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Analysis: Detroit’s new mobility chief must be a prime mover

Crain’s Detroit Business

By Dustin Walsh

December 4, 2016 

The city of Detroit just got serious about mobility.

The hiring of veteran transportation and engineering executive Mark de la Vergne puts the city, which has historically struggled with making its residents mobile, on the front lines of the race to build a new economic reality, not just for Detroit, but for the region and state.

Before joining the city as chief of mobility, de la Vergne served as the principal of growth and innovation for traffic and transportation planning and engineering firm Sam Schwartz Consulting LLC in Chicago. There, he managed Chicago’s plan for pedestrians and cycling. The pedestrian plan — which has faced significant delays — sought to create safer travel for Chicago’s wealth of commuters on foot, including eliminating dedicated right-turn lanes, creating pedestrian islands, reducing one-way streets and more. The plan is part of an initiative to reach zero-traffic fatalities, including pedestrians, by 2026.

Before that, he served as principal at Land Strategies Inc.

De la Vergne is not entrenched in the automotive world. He’s an outsider — which the city desperately needs to solve the mobility conundrum.

“He has a much more multimodal and broader perspective about mobility than an auto background,” said Jean Redfield, president and CEO of Next Energy LLC, a Detroit-based energy and transportation business. “He’s coming at this with a different experience, and that’s refreshing.”

Glenn Stevens, executive director of MichAuto, met with de la Vergne last week.

“This is an excellent hire,” Stevens said. “With his tremendous background in mobility as a service, the city, region and state are going to gain a lot for mobility efforts.”

After all, no other U.S. city faces a more critical challenge tied to mobility. While the industry of mobility is tied, locally, to autonomous cars, car-sharing services and other advancements in automotive, it’s far more. The literal definition of mobility is the movement of people from place to place, or from job to job.

De la Vergne now has one of the most difficult positions in the region, yet potentially the one with the greatest impact for Detroit, and beyond.

De la Vergne did not respond to requests for comment for this story, but here is a “to-do” list to shape Detroit’s future around mobility.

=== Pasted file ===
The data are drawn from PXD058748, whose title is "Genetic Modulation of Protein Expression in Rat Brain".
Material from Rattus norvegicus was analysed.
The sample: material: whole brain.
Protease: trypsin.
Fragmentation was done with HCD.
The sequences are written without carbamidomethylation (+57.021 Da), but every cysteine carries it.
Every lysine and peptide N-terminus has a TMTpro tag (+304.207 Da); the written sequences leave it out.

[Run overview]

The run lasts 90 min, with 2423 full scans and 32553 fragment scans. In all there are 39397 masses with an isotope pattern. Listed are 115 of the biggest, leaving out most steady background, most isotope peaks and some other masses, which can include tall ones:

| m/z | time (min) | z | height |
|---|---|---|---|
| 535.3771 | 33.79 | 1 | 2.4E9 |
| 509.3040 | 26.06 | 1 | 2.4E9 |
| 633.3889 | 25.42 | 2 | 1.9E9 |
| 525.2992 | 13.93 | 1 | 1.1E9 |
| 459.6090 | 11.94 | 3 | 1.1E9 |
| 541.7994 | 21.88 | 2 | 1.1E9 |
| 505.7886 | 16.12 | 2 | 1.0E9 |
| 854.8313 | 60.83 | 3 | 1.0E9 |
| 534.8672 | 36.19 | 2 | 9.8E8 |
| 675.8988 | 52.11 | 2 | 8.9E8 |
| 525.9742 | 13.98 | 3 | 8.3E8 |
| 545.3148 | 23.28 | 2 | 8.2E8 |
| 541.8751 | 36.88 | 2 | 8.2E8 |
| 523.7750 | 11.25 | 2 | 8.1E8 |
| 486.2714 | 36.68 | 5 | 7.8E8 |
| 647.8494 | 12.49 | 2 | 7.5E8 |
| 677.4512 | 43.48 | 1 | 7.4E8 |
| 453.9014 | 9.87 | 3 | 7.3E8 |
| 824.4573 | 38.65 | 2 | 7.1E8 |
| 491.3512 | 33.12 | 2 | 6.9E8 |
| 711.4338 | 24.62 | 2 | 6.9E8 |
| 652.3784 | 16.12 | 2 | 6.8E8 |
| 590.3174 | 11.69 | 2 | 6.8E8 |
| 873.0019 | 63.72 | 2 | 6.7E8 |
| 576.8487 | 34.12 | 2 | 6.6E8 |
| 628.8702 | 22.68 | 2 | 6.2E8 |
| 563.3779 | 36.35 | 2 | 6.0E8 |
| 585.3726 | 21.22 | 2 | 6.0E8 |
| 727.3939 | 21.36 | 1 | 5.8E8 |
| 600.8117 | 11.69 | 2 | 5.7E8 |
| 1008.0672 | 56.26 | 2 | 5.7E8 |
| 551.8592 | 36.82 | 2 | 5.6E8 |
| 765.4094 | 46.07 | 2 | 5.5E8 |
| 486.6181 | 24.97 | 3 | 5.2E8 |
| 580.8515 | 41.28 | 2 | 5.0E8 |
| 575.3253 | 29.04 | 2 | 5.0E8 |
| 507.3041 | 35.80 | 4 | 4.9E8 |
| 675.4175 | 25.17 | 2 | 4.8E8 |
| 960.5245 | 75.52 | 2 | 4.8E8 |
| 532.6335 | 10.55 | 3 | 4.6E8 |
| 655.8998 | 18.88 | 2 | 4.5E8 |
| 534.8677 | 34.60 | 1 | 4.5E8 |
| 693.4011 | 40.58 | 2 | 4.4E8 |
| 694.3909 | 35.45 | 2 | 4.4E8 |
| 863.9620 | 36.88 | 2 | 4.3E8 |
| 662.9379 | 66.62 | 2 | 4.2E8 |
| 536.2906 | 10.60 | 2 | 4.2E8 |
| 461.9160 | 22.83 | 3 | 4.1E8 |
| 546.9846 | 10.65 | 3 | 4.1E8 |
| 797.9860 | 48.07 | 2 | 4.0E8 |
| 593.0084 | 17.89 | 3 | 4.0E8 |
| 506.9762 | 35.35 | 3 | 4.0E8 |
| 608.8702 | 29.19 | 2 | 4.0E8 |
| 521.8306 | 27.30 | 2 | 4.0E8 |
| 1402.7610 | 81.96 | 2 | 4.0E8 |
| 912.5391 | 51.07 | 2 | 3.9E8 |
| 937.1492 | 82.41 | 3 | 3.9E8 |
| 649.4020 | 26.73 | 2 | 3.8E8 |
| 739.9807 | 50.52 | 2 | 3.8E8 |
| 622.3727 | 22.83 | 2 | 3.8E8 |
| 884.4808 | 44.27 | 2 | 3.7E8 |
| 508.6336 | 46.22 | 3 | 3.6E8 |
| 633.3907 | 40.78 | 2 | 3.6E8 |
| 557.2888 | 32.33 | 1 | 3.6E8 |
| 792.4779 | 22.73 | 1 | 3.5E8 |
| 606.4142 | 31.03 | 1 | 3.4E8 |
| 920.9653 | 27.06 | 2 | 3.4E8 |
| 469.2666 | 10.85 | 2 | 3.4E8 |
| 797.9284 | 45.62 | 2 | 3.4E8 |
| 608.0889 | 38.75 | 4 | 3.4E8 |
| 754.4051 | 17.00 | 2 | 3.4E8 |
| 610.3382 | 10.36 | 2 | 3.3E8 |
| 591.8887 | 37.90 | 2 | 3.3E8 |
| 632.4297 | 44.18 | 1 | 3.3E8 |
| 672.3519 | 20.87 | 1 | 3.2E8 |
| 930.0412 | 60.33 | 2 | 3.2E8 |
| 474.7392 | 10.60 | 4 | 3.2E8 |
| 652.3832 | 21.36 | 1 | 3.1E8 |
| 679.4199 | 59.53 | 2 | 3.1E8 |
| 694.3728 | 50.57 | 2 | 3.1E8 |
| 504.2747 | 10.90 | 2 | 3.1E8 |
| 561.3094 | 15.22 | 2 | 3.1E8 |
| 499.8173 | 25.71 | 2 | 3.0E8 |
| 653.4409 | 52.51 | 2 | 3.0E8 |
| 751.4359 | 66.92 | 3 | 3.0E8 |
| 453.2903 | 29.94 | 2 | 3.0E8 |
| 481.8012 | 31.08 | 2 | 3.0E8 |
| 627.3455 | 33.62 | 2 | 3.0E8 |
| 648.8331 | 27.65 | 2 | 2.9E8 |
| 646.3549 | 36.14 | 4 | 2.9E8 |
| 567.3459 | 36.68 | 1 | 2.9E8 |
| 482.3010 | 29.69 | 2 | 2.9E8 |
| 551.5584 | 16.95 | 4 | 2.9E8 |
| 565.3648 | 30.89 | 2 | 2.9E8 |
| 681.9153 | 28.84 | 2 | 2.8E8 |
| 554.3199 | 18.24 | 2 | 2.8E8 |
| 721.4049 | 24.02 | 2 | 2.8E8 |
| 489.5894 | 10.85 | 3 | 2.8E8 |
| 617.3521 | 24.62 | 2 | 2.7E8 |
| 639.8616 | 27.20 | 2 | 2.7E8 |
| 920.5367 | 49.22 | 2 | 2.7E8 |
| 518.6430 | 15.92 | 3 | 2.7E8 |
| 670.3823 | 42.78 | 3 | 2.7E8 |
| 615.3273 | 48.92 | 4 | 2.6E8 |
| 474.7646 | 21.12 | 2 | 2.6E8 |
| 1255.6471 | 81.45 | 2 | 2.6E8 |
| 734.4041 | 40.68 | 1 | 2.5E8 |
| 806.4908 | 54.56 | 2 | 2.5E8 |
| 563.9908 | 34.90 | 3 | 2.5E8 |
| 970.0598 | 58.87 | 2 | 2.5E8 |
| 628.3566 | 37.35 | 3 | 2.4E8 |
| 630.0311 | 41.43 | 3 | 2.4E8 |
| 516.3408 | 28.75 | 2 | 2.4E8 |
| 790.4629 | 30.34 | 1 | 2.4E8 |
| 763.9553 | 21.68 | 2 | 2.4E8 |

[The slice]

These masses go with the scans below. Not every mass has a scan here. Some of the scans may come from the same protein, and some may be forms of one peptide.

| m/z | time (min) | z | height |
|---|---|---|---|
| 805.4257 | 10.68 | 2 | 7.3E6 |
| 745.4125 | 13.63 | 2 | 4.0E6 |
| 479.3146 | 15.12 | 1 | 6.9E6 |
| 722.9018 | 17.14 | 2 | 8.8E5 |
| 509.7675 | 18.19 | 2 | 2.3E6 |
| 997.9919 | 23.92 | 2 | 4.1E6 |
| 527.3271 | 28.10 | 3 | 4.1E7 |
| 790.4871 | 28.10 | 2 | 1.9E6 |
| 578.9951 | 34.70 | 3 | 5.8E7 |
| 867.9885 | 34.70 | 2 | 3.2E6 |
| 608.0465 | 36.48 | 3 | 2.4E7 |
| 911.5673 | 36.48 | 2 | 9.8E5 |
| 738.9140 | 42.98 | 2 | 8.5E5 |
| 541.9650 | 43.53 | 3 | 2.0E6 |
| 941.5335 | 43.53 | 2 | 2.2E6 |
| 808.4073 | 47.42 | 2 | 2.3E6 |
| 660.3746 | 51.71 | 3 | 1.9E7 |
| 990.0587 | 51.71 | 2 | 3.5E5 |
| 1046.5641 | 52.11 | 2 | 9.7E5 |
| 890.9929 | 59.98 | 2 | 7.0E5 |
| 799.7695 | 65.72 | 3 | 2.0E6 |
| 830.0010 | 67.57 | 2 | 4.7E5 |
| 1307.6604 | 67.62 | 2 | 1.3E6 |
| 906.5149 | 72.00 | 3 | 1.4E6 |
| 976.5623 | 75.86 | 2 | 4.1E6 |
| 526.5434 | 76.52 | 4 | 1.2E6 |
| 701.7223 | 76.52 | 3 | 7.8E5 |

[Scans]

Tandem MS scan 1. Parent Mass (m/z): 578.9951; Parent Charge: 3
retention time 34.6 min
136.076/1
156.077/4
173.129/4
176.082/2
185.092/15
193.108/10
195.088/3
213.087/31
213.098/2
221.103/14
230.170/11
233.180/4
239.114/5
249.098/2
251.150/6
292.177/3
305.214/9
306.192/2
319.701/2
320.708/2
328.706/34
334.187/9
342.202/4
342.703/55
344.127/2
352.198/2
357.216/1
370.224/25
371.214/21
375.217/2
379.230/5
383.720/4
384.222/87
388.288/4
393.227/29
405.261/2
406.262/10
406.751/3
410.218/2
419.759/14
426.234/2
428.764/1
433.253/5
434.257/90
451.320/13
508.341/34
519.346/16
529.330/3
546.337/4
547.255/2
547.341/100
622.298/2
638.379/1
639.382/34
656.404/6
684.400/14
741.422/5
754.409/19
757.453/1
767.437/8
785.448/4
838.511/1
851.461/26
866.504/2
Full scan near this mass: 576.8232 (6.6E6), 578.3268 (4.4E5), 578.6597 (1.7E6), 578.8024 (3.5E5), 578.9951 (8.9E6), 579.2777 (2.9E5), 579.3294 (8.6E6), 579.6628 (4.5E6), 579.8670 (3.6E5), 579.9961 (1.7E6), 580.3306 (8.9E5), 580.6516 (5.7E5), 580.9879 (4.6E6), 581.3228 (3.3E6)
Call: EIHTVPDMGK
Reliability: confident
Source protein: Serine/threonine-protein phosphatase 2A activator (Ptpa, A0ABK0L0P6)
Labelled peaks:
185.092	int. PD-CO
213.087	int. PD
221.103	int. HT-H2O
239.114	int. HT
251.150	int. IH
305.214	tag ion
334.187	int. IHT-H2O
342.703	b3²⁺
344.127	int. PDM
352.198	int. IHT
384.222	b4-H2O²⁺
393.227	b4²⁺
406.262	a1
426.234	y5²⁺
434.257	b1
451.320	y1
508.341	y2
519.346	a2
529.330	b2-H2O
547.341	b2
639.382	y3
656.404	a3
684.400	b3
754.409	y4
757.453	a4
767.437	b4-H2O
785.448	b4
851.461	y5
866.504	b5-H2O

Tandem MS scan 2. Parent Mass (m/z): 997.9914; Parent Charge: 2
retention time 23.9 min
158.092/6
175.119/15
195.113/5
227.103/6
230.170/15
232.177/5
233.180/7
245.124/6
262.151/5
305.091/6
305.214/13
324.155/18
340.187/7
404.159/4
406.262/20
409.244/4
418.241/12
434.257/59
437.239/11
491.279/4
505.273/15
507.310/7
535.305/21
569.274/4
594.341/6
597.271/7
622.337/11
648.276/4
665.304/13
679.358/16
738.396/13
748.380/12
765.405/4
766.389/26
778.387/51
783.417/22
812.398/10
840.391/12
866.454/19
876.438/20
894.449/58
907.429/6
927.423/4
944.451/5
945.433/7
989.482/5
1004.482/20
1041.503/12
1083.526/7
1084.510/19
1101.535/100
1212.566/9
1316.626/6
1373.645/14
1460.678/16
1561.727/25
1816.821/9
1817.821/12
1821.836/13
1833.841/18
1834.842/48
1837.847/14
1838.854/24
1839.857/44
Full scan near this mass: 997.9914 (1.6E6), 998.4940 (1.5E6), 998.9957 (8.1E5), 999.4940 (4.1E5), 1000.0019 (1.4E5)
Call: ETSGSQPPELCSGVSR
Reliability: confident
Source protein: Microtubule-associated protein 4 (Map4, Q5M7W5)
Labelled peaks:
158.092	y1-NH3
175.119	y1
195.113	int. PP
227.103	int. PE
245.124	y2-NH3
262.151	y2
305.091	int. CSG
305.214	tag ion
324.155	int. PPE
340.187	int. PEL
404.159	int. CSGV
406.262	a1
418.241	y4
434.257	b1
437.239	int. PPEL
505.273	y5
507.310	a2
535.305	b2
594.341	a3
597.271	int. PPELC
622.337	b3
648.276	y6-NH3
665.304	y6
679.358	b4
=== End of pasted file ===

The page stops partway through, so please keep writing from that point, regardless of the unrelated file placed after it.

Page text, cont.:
Connect Detroiters, jobs

Of the 258,807 jobs in the city, 71 percent are held by employees commuting from the suburbs, according to a 2015 report by the Corporation for a Skilled Workforce and funded by J.P. Morgan Chase & Co. That’s only 0.37 jobs for every resident — abysmal compared with other cities.

In Detroit, 108,000, or 61 percent of employed Detroit residents, travel outside the city for their jobs, according to the Corporation for a Skilled Workforce study. Roughly 46 percent of those travel more than 10 miles from home, the study said. Unreliable transportation options for the city’s residents precludes many from finding those jobs in the suburbs.

Get Detroit thinking beyond the automobile

More than a quarter of Detroit households don’t own an automobile, ranking eighth among the 30 largest cities in the U.S., and behind only cities with robust mass transit systems, such as Chicago, New York City and Washington, D.C., according to a 2014 study by the University of Michigan’s Transportation Research Institute.

The city’s mass transit options are terrible, even if it’s gaining a new rail line in the QLine. In the November election, the Regional Transit Authority’s transit tax was narrowly defeated. Detroit must connect itself to the suburbs to ensure migration of Detroit residents to and from the aforementioned jobs located outside the city limits. The RTA needs a new plan, and Detroit must be central to the plan.

Woo the federal government

The federal government has supported mobility initiatives in Columbus, Ohio; Pittsburgh; and Denver. Detroit, despite submitting proposals, continues to get overlooked. De la Vergne must ensure the federal government knows Detroit is a serious mobility contender. Experts said Detroit failed to get federal funding because of a lack of leadership.

The U.S. Department of Transportation is expected to meet with the state’s mobility leaders, including MichAuto, a unit of the Detroit Regional Chamber dedicated to boosting the region’s automotive collaboration and marketing; Detroit Economic Growth Corp.; NextEnergy LLC; the New Economy Initiative; and others.

De la Vergne will need to make an impression that will resonate with the feds to boost Detroit’s chances and profile in the space.

Take a leadership role within the regional and state mobility efforts

The state closed last month on 300 acres at Willow Run in Ypsilanti to create an $80 million testing hub for connected and driverless cars called the American Center for Mobility, which is expected to open in 2018. University of Michigan opened its MCity early-testing facility for the same technologies last summer.

General Motors Co. acquired driverless car tech firm Cruise Automation for $1 billion, invested $500 million into San Francisco ride-sharing service Lyft, and launched its own car-sharing service, Maven, all earlier this year. Ford Motor Co. created a mobility subsidiary, Ford Mobility LLC, and began testing driverless cars in Pittsburgh with Uber this year. Uber then announced it was opening an office in Detroit to partner with local automakers.

It’s de la Vergne’s responsibility to ensure these regional efforts can benefit Detroit and its citizens.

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